There are several versions of Bertrand Tavernier’s “In the Electric Mist” floating about, appropriately enough given the title. Don’t know which one I’ve just seen but it is safe to assume that they are all as confusing. I would advise avoiding trying to tie together the several story lines, sitting back and enjoying the New Orleans setting, the great performances by John Goodman, Peter Sarsgaard and, mainly, Tommy Lee Jones, in top form.
I haven’t read any of the Burke thrillers about detective Dave Robicheaux (Tommy Lee Jones) and they may make some sense but not here, which is all right as the film still manages to be very entertaining. As far as I can tell, there are four stories. One, Robicheaux tracking down a serial killer. Two, the connection between Robicheaux and a movie star (Peter Sarsgaard) and his crew shooting a film in the bayou. Three, the murder that took place some forty years ago, witnessed by the young Robicheaux, of a black man sleeping with a white woman. Four, the apparitions, linking the past with the present, of Civil War era soldiers and their general.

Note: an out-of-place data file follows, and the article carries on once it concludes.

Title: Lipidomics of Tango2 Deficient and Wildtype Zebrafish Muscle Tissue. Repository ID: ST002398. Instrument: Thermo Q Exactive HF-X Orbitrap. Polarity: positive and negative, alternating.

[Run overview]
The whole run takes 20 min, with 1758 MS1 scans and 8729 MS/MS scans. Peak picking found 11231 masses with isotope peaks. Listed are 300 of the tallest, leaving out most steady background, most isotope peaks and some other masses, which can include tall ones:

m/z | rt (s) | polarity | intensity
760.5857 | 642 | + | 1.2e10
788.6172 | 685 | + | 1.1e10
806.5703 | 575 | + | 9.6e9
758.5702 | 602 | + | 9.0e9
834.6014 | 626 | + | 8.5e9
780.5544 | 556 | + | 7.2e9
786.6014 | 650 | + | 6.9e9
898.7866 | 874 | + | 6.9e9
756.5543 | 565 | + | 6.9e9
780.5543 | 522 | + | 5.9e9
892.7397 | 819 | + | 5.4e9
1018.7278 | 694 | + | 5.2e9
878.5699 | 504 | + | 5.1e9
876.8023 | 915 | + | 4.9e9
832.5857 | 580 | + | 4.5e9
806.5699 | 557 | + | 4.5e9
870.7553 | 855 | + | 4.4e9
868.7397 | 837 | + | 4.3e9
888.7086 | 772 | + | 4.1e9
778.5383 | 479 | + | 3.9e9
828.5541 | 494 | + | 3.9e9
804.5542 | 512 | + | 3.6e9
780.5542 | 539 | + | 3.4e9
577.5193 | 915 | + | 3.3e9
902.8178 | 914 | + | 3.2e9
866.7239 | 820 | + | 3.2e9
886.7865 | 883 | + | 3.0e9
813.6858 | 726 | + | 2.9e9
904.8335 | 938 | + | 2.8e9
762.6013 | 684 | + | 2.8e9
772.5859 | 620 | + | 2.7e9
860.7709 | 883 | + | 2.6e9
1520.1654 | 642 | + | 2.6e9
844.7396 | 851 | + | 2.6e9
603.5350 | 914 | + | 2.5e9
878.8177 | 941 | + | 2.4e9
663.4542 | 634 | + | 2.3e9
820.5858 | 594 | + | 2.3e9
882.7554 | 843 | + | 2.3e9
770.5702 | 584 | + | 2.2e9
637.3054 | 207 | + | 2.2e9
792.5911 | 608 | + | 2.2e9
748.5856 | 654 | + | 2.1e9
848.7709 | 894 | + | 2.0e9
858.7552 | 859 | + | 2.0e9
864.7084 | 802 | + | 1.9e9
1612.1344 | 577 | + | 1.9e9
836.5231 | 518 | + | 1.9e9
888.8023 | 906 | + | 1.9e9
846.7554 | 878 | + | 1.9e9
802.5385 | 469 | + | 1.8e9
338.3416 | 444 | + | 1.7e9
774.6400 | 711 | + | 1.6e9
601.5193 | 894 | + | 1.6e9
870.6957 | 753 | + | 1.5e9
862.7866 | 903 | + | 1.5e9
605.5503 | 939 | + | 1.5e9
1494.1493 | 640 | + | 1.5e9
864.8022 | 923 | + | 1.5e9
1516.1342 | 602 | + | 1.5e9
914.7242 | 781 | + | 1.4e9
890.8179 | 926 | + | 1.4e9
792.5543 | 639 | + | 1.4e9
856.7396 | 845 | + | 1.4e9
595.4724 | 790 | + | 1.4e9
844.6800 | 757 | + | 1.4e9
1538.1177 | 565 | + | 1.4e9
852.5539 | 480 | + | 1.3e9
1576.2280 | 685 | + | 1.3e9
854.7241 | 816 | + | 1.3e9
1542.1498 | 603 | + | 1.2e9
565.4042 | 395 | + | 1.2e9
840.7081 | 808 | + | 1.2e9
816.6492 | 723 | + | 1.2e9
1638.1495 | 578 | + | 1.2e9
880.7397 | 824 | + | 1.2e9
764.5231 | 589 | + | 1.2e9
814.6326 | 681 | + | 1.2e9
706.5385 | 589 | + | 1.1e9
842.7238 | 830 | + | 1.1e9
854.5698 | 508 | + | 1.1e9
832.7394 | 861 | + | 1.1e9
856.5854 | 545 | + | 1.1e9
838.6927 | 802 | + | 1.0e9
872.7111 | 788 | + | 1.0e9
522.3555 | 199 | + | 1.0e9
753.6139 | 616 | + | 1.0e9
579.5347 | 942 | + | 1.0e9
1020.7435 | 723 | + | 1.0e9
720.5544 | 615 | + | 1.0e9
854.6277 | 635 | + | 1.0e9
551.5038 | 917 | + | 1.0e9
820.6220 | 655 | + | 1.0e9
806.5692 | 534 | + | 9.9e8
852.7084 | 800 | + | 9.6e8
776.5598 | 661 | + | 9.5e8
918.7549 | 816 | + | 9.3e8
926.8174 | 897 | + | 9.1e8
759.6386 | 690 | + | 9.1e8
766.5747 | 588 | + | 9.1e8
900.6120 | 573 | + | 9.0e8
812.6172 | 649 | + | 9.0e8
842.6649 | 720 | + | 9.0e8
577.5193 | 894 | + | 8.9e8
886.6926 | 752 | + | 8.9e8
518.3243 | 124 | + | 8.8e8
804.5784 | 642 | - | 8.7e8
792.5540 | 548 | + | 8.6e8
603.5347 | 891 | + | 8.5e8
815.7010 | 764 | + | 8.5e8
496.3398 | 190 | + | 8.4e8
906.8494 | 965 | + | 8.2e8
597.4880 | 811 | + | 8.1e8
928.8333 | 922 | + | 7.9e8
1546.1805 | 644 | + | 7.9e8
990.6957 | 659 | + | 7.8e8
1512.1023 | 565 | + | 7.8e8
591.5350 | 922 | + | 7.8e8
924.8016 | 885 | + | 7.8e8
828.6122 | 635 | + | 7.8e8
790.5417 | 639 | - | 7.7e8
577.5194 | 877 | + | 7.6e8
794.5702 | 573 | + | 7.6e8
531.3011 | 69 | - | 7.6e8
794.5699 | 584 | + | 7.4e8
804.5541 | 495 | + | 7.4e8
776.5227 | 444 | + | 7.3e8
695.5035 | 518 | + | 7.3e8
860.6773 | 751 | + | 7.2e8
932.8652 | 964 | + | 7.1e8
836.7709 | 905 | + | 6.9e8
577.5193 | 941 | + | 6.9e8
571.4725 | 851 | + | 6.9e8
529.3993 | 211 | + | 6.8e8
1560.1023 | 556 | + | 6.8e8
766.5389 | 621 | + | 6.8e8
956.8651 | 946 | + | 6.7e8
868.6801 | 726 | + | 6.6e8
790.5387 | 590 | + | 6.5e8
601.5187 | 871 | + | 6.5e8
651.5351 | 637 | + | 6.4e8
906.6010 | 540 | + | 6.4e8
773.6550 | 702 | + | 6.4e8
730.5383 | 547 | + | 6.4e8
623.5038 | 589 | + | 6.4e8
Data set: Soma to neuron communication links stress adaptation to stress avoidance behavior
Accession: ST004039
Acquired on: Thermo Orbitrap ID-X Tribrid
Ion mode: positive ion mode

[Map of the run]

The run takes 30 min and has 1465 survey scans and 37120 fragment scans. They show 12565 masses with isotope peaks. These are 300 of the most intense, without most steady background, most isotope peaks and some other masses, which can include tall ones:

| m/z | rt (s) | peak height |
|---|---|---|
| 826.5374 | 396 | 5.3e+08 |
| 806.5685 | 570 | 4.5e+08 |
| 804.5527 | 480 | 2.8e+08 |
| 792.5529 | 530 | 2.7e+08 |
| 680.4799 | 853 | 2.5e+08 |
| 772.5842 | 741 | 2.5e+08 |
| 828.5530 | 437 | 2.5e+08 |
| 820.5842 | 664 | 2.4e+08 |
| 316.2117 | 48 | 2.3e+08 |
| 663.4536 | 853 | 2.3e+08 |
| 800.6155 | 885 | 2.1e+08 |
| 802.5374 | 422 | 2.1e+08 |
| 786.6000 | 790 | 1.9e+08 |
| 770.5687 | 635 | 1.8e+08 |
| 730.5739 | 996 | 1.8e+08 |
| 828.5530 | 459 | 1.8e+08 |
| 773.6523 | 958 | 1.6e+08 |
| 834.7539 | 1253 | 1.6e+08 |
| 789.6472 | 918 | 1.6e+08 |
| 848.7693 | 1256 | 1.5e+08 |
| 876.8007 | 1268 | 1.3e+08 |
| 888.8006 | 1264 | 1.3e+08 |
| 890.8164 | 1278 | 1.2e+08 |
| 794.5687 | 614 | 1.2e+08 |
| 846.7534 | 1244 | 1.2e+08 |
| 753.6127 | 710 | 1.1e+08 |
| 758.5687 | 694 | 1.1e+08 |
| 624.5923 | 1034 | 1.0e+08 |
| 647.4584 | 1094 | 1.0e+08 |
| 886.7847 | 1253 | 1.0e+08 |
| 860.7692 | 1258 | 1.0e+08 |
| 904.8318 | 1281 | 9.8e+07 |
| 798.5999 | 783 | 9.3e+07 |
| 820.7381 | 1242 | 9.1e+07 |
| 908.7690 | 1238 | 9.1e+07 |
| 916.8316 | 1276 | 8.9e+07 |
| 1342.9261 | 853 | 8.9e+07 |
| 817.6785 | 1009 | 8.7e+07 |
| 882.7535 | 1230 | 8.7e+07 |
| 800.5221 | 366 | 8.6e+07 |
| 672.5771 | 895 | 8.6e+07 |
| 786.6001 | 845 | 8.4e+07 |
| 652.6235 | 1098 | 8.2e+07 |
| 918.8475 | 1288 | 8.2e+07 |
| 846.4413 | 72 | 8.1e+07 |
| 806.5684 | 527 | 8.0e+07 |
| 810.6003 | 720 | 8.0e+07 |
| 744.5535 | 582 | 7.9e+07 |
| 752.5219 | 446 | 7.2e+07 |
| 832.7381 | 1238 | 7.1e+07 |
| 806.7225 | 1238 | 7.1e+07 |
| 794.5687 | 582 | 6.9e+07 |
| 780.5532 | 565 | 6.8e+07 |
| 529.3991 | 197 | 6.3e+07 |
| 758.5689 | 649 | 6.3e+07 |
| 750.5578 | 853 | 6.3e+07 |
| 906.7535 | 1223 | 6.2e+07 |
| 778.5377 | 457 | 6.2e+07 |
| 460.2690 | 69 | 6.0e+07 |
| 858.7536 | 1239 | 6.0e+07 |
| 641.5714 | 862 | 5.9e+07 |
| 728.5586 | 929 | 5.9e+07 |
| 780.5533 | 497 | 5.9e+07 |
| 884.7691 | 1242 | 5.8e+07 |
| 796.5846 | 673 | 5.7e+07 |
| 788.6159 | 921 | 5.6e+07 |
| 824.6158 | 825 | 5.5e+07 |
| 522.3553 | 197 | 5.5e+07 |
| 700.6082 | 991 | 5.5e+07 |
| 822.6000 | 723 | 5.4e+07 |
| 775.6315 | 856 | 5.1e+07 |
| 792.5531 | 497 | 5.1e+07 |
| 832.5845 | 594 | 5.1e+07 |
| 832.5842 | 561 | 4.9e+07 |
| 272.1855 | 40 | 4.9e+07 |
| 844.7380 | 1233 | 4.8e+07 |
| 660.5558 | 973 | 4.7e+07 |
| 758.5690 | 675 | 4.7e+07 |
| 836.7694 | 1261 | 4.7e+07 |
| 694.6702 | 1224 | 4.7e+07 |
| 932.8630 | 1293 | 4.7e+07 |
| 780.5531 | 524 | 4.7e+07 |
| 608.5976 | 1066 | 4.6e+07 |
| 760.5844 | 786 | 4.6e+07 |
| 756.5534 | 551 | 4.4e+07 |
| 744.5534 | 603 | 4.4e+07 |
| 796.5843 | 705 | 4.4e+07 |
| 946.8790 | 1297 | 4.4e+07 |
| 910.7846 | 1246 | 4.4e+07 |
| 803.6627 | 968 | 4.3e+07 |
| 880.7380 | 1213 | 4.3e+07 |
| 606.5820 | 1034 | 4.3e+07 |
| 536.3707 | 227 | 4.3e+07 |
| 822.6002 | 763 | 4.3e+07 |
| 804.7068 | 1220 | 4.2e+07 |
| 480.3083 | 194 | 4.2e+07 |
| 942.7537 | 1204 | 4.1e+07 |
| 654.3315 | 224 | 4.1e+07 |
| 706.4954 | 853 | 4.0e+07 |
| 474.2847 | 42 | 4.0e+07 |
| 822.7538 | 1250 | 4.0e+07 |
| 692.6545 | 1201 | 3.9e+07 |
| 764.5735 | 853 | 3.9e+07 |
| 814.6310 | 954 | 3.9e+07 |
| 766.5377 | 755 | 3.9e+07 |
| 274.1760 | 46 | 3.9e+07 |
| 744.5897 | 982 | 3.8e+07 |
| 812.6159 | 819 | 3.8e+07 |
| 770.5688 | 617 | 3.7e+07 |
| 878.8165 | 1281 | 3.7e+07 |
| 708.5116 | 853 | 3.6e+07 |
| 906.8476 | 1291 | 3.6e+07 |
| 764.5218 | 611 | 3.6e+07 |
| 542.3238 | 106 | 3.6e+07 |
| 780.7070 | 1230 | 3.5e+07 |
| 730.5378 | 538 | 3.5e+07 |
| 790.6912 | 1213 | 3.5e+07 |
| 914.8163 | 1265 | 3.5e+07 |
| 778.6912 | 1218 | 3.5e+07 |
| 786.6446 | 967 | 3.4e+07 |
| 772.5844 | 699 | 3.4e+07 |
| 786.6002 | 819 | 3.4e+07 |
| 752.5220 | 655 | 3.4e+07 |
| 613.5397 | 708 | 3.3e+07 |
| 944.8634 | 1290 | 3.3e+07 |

Tavernier, a veteran French director, author of, among others, the superb “Round Midnight” and “Coup de Torchon,” also peppers the story with comments on the shoddy post-Katrina reconstruction or lack thereof, the general corruption and mob connections—this is New Orleans, after all. How does all this work? It doesn’t, except for Tommy Lee Jones’s performance pulling everything together. Tavernier had trouble nailing the actor down, what with conflicting schedules, managing a polo team in Florida and other obligations. One shudders to think what “In the Electric Mist” would have been without him. But there he is, very much so, redeeming this interesting muddle of a movie and leaving us with a question. How can this stony, craggy face manage so many expressions (a range of scowls with exactly one barely-etched smile) and convey so much? This is what great actors do.